- By Alexis Stevens The Atlanta Journal-Constitution
She didn’t have a car or a known address. But the “Freedom Fighter Bandit” still became a serial bank robber, stealing for “the streets” and “for the movement,” according to investigators.
Now, her latest cause may be her own defense team.
The FBI believes it has caught the bandit who allegedly robbed eight Atlanta-area banks. She was arrested after targeting a credit union 200 miles away in Crossville, Tenn., the FBI said Monday. Nilsa Marie Urena, of Philadelphia, was spotted in a parking lot calling for a driver and was later arrested, thanks to old-fashioned police work.
“They were able to get video from cameras around the bank,” Kevin Rowson, FBI spokesman, told The Atlanta Journal-Constitution on Monday. “From the video, officers were able to get a tag number.”
With that tag number, investigators located the owner of the vehicle, who runs a transportation service, according to the U.S. Attorney’s Office in middle Tennessee. That driver, whose name was not released, apparently didn’t realize he had been hired as a getaway driver, but he helped lead investigators to his client.
“It was determined that the rider’s destination was the Greyhound Bus Terminal in Nashville and the driver continued to send text message updates to the officers, updating them with the destination and estimated time of arrival,” the U.S. Attorney’s Office said.
After Urena was dropped off at the bus station, she was arrested at a market across the street, investigators said.
The Freedom Fighter Bandit has been credited with eight bank robberies since Oct. 30, when investigators say she attempted to rob banks in Ellenwood and Stone Mountain, according to investigators. She was only successful at the Associated Credit Union in Ellenwood on that day. But investigators believe the same woman is responsible for other robberies, ranging from Loganville to Douglasville and Comer, about 20 miles northeast of Athens.
In the Ellenwood robbery, the suspect was dressed in all black and wearing black sunglasses when she gave a teller a paper note demanding money “for the streets” and “for the movement” and claimed to have a bomb, according to Sgt. Ashanti Marbury with the Clayton County police department. Later crimes followed a similar pattern, investigators said, with the suspect threatening to use explosives.
Her last-known Georgia crime was on Jan. 25, when the “Freedom Fighter” robbed the Hamilton State Bank on Hardee Street in Dallas, the FBI said. The agency again asked for the public’s help in finding Urena, whose address is unknown, along with various male accomplices who have served as getaway drivers.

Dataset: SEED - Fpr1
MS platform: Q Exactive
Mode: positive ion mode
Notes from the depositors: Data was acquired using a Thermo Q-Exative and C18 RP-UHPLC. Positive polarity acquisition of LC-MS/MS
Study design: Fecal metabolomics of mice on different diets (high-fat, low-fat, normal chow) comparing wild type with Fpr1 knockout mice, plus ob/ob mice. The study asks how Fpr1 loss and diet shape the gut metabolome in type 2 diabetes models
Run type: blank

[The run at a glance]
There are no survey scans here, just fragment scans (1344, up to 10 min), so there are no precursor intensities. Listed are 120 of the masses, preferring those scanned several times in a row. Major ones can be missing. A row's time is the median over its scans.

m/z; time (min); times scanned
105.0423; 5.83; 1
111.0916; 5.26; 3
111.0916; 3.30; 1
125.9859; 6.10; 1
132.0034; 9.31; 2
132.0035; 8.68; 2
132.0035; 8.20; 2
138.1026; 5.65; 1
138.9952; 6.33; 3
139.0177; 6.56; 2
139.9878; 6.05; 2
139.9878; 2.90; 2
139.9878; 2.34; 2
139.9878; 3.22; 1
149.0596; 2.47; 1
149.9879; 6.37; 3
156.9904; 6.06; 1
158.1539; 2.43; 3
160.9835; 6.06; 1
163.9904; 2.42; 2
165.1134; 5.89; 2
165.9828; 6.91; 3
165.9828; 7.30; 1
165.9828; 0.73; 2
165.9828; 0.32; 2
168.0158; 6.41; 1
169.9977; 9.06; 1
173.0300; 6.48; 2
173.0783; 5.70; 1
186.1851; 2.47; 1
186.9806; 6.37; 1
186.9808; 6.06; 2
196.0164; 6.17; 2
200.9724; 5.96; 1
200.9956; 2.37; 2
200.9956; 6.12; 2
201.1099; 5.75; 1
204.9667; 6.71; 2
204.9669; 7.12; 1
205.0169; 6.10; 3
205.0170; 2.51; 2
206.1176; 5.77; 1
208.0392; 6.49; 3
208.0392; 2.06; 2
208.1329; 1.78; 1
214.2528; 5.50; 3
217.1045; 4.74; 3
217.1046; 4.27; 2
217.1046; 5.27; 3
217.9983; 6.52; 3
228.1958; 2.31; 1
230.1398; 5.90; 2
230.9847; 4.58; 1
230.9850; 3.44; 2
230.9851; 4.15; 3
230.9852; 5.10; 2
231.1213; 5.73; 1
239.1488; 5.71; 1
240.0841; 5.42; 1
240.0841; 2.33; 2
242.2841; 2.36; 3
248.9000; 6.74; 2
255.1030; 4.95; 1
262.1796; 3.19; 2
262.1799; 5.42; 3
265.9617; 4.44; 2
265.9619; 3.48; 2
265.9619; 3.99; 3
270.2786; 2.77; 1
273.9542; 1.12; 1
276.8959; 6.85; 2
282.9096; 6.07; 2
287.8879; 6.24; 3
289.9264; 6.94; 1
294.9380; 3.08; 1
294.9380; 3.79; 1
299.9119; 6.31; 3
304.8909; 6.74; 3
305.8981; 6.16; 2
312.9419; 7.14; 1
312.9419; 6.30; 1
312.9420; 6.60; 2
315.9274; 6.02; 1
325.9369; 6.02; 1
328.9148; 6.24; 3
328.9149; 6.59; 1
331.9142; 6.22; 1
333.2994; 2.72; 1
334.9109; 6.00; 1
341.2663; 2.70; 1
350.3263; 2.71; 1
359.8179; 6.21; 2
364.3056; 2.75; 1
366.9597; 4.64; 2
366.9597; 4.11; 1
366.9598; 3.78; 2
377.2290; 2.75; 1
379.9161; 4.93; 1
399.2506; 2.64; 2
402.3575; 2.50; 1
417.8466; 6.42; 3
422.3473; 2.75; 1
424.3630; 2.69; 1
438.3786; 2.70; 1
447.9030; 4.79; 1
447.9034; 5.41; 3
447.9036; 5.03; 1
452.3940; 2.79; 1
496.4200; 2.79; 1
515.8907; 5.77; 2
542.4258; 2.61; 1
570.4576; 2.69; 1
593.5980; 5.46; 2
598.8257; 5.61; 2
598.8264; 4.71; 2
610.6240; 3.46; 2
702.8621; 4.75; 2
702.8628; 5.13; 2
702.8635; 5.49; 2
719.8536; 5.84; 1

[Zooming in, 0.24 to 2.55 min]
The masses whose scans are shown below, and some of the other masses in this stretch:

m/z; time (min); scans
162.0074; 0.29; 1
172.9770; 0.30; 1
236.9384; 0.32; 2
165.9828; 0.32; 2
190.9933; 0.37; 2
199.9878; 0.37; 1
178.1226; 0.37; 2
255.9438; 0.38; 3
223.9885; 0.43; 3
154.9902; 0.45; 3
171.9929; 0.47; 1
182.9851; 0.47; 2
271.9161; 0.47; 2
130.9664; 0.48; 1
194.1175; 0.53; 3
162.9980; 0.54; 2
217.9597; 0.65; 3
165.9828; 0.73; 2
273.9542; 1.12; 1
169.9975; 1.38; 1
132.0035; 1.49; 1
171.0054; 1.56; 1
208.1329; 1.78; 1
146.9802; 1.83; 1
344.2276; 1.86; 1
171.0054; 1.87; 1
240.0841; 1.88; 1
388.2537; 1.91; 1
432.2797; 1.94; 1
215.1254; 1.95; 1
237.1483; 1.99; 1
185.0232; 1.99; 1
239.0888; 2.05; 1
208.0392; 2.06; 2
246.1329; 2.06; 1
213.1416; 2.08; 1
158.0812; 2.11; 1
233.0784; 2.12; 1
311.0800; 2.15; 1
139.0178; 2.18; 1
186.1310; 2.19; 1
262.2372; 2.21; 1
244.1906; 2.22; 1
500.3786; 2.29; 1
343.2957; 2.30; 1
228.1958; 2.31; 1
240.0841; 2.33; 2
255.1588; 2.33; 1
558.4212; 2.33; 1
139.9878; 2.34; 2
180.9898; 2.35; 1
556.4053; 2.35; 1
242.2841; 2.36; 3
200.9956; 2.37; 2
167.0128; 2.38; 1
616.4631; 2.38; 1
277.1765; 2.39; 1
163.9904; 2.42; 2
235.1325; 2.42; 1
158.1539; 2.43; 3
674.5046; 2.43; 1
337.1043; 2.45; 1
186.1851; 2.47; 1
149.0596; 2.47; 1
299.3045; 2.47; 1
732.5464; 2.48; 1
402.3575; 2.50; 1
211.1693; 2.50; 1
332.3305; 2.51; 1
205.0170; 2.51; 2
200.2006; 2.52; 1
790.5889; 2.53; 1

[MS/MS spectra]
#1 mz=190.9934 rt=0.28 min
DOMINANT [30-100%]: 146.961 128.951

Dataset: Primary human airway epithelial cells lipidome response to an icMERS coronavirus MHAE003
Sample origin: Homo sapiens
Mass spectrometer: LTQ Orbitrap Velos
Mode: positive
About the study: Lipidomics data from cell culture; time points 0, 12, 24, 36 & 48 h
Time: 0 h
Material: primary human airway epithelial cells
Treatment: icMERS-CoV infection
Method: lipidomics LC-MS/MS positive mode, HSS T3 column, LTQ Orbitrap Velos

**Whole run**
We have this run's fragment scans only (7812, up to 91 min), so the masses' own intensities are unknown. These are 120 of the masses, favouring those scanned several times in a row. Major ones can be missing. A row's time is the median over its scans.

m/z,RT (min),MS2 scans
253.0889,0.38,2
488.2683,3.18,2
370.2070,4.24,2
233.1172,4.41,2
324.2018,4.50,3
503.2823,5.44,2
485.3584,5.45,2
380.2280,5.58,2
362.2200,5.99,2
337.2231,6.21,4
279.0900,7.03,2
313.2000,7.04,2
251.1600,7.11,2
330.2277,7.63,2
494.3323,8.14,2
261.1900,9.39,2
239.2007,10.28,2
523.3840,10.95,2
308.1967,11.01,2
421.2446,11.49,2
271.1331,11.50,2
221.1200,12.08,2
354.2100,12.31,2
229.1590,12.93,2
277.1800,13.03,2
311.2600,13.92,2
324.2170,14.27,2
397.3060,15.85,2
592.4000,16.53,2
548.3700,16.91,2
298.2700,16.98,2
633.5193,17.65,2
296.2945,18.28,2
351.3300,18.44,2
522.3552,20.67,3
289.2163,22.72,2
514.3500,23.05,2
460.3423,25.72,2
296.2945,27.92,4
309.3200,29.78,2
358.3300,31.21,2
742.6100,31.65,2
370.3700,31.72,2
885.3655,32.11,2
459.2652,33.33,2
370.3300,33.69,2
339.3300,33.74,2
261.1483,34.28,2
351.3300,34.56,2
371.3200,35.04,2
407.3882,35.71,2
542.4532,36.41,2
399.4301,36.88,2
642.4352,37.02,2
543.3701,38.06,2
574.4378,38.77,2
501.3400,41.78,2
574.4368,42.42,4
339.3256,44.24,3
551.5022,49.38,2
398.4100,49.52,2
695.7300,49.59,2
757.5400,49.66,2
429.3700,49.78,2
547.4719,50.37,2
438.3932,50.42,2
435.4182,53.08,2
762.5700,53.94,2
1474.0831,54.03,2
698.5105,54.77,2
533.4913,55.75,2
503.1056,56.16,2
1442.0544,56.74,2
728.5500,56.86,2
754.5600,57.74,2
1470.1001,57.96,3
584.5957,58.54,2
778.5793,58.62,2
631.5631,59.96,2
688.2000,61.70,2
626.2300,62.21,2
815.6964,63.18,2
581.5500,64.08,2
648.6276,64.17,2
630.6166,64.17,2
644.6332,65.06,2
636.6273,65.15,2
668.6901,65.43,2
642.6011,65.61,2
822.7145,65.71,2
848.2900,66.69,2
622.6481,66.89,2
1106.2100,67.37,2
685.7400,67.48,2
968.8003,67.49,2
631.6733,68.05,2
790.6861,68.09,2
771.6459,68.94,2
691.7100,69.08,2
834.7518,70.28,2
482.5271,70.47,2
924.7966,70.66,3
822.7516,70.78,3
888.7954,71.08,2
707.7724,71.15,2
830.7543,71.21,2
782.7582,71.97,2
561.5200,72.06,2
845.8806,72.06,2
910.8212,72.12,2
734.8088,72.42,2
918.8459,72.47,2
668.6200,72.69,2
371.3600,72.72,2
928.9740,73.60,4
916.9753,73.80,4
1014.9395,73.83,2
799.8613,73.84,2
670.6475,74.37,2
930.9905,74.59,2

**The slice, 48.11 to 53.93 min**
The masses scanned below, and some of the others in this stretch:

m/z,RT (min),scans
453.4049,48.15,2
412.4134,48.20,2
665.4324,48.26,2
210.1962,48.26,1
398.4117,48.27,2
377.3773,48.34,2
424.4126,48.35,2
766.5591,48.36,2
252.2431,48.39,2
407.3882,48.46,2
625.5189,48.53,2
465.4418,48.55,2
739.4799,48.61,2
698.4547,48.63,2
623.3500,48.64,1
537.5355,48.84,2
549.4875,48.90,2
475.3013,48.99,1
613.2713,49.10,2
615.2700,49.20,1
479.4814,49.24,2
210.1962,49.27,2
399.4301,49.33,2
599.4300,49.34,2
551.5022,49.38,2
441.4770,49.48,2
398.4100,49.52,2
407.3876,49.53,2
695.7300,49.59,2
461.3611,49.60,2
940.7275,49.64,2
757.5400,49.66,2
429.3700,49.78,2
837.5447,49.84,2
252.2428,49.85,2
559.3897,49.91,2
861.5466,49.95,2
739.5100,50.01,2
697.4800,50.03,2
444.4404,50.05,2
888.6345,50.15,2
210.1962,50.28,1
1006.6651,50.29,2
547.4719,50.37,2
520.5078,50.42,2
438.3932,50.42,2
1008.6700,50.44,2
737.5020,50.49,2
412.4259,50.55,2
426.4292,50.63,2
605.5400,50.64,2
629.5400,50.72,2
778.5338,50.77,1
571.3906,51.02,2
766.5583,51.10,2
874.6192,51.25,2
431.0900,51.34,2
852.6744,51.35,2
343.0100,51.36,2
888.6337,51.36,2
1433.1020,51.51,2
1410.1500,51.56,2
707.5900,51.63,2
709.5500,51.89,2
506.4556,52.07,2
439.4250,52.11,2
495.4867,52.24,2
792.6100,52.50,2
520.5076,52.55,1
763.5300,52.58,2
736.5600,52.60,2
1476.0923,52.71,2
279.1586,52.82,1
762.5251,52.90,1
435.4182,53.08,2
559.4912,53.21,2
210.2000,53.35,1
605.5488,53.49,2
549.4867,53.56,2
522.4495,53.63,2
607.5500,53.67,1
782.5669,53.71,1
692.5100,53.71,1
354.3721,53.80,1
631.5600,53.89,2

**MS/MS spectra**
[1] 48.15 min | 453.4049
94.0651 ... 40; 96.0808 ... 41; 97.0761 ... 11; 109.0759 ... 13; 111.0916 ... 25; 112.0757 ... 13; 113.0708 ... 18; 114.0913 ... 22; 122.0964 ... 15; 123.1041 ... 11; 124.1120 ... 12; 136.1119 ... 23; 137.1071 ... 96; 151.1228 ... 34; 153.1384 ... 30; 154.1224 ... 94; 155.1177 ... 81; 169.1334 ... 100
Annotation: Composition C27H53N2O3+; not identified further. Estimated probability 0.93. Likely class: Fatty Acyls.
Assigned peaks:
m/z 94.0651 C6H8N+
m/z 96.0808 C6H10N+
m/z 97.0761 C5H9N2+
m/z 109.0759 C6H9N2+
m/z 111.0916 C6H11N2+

Nine days later, Urena allegedly struck again, this time in Tennessee, about an hour north of Knoxville, police said.
“We’re wondering how she got up there,” Rowson said. “We don’t believe she has a car.”
On Saturday at 11:19 a.m., Crossville officers and Cumberland County deputies were called to a bank robbery at the Upper Cumberland Federal Credit Union, Crossville police Lt. Brian Eckelson said.
Inside the bank, the robbery suspect handed a teller a note which read, “Bomb; 20 minutes; no cops; Allah,” the U.S. Attorney’s Office said. The suspect was given $1,000 in $100 bills, then she left and walked toward a nearby apartment complex, where another bank employee observed her changing clothes, investigators said.
“Officers arrived within minutes, however the suspect was gone upon their arrival,” Eckelson said in a press release.
Saturday’s bank robbery is believed to be the first in Cumberland County in about eight years, according to Chief Deputy Bill Ashley with the Sheriff’s Office. Investigators aren’t sure why a would-be robber would target the Upper Cumberland Federal Credit Union. From a nearby apartment complex, Urena allegedly walked to a Food City store, where she called for a driver to pick her up, Ashley said.
“You would have to have known where this credit union was,” Ashley said. “This is not on any main street.”
About two hours later, the suspect was found, along with the driver she allegedly hired to help pull off the heist, the FBI said. Investigators tracked down Urena through the driver’s tag number, Rowson said.
“We believe she was driven to the bank by someone who had no idea she was robbing the bank,” Rowson said.
The Tennessee Highway Patrol, the FBI and the Nashville Metropolitan Police assisted with apprehending Urena, Eckelson said. Saturday night, she was booked into the Nashville Metro jail, where she remained Monday afternoon.
Urena has been charged with the Tennessee bank robbery. If convicted, she could be sentenced to up to 20 years in prison and a $250,000 fine. She is scheduled to appear Thursday afternoon in federal court in Nashville.
“As soon as we indict her in the robberies here, she will be brought back to federal court in Atlanta,” Rowson said.